Republicans made extensive use of this one-time Democratic rhetoric to hammer Jimmy Carter after his December 1, 1978 hyper-signing ceremony, during which he created 15 new national monuments in Alaska. They did so again in 1996 to lambaste Bill Clinton after he put his signature on the act establishing Utah's Grand Staircase/Escalante National Monument.
The GOP has been making free use of this rhetoric, too, ever since it snagged control of the House in the 2010 by-elections. The chair and sub-committee chairs of the natural resource committee have just their positions launch attacks on such indispensable environmental legislation as the Wilderness Act (1964), the National Environmental Policy Act (1969), and the Endangered Species Act (1973).
But they and their minions seem to have a special disdain for the Antiquities Act. This spring and summer they have been trying once and for all to gut John Lacey's legislation.
Indeed, as an early, anti-106th birthday present, in April the GOP, and some of its conservative Democratic allies, pushed through Congress the so-called Sportsmen Heritage Act of 2012.
I wrote about some of its disturbing provisions in a previous column. Left undiscussed in that commentary was the anti-Antiquities Act language that did not make it into the final House version of the bill (but is in an amendment to the Senate's legislation, as yet unvoted on). It went directly after the president's ability to use the act, compelling the chief executive to secure approval from the relevant state legislatures (and governors) to alter the status of federal public land.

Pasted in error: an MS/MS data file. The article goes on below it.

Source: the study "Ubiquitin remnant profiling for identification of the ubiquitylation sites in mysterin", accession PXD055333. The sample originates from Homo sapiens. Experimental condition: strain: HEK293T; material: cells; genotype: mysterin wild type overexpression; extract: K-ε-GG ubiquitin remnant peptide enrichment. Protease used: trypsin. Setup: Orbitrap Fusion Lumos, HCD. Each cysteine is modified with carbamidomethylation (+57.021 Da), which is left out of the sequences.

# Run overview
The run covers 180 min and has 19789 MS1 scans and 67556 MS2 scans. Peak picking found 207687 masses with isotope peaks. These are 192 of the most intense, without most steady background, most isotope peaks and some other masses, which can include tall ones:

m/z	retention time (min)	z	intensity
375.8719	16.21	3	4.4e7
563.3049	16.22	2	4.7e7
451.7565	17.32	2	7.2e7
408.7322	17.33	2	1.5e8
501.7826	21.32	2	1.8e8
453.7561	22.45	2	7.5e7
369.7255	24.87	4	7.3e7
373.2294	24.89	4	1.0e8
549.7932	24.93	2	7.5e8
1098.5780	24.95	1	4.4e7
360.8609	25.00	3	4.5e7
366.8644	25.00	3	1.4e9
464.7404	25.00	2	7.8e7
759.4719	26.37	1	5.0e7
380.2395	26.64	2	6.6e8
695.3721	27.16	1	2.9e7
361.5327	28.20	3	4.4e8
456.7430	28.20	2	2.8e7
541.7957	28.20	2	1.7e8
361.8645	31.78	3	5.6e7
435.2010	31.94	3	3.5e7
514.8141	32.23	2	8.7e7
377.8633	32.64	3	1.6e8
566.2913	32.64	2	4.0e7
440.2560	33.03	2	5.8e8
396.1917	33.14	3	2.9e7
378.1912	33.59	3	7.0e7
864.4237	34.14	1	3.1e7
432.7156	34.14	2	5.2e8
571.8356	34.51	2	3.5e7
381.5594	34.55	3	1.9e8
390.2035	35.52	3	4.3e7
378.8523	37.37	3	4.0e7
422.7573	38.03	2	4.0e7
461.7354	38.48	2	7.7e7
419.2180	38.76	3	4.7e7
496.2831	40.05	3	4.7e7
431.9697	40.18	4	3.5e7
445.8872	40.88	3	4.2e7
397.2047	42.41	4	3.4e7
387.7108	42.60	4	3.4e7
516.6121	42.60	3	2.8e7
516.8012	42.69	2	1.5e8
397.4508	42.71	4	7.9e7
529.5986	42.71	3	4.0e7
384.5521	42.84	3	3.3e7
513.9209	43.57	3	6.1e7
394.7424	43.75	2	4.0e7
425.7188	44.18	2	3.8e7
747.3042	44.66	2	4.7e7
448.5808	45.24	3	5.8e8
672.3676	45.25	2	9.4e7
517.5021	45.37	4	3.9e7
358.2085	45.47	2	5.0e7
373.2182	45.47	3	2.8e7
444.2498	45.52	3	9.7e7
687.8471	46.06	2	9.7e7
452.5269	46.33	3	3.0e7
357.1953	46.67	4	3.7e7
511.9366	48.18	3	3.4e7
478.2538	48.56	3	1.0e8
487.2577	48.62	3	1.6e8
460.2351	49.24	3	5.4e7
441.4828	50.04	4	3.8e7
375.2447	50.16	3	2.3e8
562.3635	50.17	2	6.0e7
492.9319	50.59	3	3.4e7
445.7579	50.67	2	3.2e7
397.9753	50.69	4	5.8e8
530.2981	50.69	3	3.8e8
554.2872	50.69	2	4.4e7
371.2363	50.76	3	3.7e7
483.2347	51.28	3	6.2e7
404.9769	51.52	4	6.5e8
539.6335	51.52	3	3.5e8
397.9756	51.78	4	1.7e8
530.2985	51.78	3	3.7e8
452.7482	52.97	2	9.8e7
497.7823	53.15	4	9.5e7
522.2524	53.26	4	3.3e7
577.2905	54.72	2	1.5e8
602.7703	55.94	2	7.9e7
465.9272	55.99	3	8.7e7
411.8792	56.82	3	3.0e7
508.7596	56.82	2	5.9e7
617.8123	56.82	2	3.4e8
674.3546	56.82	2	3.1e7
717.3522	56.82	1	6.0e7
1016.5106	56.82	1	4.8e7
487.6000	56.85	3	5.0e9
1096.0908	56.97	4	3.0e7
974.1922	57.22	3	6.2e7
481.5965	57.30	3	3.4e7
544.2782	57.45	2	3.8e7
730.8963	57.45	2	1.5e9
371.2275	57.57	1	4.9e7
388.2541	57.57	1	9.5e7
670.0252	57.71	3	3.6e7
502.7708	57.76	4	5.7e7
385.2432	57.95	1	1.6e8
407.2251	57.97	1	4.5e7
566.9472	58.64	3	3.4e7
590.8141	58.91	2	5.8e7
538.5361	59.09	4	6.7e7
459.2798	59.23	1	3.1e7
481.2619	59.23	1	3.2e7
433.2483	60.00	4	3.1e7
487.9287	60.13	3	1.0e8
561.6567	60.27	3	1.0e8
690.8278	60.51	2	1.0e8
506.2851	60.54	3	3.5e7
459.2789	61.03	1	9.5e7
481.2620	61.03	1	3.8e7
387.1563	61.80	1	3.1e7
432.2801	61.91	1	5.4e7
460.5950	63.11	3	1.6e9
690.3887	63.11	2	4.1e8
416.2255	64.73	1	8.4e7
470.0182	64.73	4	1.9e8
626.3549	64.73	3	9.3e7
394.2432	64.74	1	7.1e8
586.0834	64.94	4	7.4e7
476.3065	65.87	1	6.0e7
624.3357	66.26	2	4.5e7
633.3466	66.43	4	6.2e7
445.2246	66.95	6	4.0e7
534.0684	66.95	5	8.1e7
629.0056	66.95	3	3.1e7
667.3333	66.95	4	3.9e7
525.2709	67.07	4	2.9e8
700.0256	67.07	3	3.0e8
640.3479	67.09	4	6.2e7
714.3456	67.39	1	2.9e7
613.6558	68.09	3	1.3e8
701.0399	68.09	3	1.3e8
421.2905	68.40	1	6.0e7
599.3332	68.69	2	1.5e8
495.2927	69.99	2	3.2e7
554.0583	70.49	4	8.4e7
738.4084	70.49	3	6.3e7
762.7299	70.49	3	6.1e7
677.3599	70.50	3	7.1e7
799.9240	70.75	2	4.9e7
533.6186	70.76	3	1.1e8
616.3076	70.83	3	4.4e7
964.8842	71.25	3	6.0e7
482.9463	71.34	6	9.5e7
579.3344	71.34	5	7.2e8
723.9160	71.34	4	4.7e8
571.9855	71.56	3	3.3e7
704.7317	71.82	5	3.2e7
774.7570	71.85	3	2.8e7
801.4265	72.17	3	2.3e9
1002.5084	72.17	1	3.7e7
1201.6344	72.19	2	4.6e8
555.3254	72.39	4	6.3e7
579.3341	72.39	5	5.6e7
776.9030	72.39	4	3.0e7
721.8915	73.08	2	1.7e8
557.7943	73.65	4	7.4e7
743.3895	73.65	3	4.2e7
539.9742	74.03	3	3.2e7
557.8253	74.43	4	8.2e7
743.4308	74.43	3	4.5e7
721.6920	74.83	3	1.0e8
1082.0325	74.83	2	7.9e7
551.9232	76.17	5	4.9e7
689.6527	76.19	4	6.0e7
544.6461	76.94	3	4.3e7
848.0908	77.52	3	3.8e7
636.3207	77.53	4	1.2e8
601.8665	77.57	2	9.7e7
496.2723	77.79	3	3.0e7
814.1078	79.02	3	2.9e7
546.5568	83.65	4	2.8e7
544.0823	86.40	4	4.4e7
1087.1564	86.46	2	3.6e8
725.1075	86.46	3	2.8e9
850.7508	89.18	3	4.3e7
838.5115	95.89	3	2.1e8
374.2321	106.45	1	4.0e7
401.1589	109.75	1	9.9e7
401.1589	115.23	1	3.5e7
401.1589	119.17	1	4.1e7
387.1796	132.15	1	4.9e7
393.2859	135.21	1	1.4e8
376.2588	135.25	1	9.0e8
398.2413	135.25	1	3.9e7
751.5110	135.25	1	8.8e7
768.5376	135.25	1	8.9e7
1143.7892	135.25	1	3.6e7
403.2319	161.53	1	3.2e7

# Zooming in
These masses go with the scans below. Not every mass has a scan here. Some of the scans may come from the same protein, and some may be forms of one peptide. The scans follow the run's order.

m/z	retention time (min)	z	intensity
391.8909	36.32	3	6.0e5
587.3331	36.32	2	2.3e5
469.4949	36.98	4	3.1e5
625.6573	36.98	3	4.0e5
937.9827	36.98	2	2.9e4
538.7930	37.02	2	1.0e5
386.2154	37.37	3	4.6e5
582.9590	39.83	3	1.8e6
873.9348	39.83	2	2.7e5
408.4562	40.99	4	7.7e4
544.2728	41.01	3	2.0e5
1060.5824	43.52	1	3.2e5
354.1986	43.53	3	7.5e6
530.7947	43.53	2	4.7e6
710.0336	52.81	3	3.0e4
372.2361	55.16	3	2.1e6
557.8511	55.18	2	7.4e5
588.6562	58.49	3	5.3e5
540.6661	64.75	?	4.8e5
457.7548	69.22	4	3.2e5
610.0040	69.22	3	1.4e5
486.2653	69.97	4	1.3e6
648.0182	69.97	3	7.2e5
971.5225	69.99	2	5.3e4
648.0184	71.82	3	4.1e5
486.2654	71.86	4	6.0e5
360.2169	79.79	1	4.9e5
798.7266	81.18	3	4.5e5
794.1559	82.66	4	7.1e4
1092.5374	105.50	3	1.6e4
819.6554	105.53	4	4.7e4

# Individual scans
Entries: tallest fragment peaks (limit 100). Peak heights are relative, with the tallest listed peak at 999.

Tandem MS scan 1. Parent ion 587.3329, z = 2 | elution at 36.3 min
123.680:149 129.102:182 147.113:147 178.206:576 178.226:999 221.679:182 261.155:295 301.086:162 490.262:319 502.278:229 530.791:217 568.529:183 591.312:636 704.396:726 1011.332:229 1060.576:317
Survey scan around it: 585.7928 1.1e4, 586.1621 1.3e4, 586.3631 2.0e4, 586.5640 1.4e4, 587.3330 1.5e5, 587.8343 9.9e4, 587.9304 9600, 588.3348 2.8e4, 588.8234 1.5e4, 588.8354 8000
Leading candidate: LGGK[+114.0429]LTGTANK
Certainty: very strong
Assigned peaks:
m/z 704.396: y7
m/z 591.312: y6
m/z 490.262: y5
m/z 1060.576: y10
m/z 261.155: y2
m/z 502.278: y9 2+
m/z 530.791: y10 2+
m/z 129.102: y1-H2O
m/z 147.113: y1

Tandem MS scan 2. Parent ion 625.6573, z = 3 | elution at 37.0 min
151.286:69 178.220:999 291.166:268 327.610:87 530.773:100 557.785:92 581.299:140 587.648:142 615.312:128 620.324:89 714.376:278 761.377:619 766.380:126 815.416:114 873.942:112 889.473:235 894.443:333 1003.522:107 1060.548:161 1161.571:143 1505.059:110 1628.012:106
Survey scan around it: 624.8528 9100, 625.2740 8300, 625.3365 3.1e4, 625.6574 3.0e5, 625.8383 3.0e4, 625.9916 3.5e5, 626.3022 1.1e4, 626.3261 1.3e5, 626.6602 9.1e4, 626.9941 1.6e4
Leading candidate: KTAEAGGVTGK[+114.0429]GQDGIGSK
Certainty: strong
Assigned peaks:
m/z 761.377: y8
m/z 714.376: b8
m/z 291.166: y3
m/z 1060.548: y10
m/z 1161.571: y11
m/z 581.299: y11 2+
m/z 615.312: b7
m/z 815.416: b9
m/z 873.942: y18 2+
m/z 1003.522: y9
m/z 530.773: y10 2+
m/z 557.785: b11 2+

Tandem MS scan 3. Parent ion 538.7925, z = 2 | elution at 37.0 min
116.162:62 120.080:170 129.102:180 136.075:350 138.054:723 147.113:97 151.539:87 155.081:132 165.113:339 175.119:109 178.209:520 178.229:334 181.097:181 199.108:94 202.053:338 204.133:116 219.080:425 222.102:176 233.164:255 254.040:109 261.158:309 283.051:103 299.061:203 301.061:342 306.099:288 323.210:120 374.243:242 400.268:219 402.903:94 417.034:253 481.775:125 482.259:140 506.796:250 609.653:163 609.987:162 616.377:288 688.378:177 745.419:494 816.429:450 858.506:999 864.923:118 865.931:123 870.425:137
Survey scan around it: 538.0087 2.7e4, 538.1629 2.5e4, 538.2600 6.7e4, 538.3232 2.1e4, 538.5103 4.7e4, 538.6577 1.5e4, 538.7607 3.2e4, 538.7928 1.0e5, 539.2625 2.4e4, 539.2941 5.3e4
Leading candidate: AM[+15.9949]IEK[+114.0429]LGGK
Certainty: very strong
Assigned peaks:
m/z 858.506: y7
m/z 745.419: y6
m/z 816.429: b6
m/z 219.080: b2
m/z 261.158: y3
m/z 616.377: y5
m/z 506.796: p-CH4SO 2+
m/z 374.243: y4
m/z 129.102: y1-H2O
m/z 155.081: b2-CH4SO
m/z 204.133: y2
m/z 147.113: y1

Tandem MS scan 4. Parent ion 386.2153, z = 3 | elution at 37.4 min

Should this make it into the final legislative text, and should Congress pass it, surely it will draw a presidential veto as a way to protect the chief executive's constitutional authority over federal property.
Not all western voters are enamored of such blunt assaults on the Antiquities Act. No sooner had the Sportsmen's Heritage Act surfaced, then local groups and a bipartisan array of political representatives in the states of Colorado, Washington, and Idaho began demanding that the president to use his Antiquities Act authority to announce the creation respectively of the proposed Boulder-White Clouds, Chimney Rock, Greater Canyonlands, San Juan Islands national monuments.
In each instance, the proponents have decried the actions of Reps. Doc Hastings and Rob Bishop -- Natural Resources chair and sub-chair, respectively -- in bottling up their representatives' efforts to secure legislative approval from the Natural Resource Committee. "Because of the difficulties in getting any legislation through the current Congress," argued Dan Randolph, executive director of the San Juan (CO) Citizens Alliace in the Durango Herald, "the push for national monument status has now shifted to asking President Barack Obama to designate the site through the Antiquities Act.... Chimney Rock, with its important historical and cultural significance, is a perfect example of what the act was intended to protect."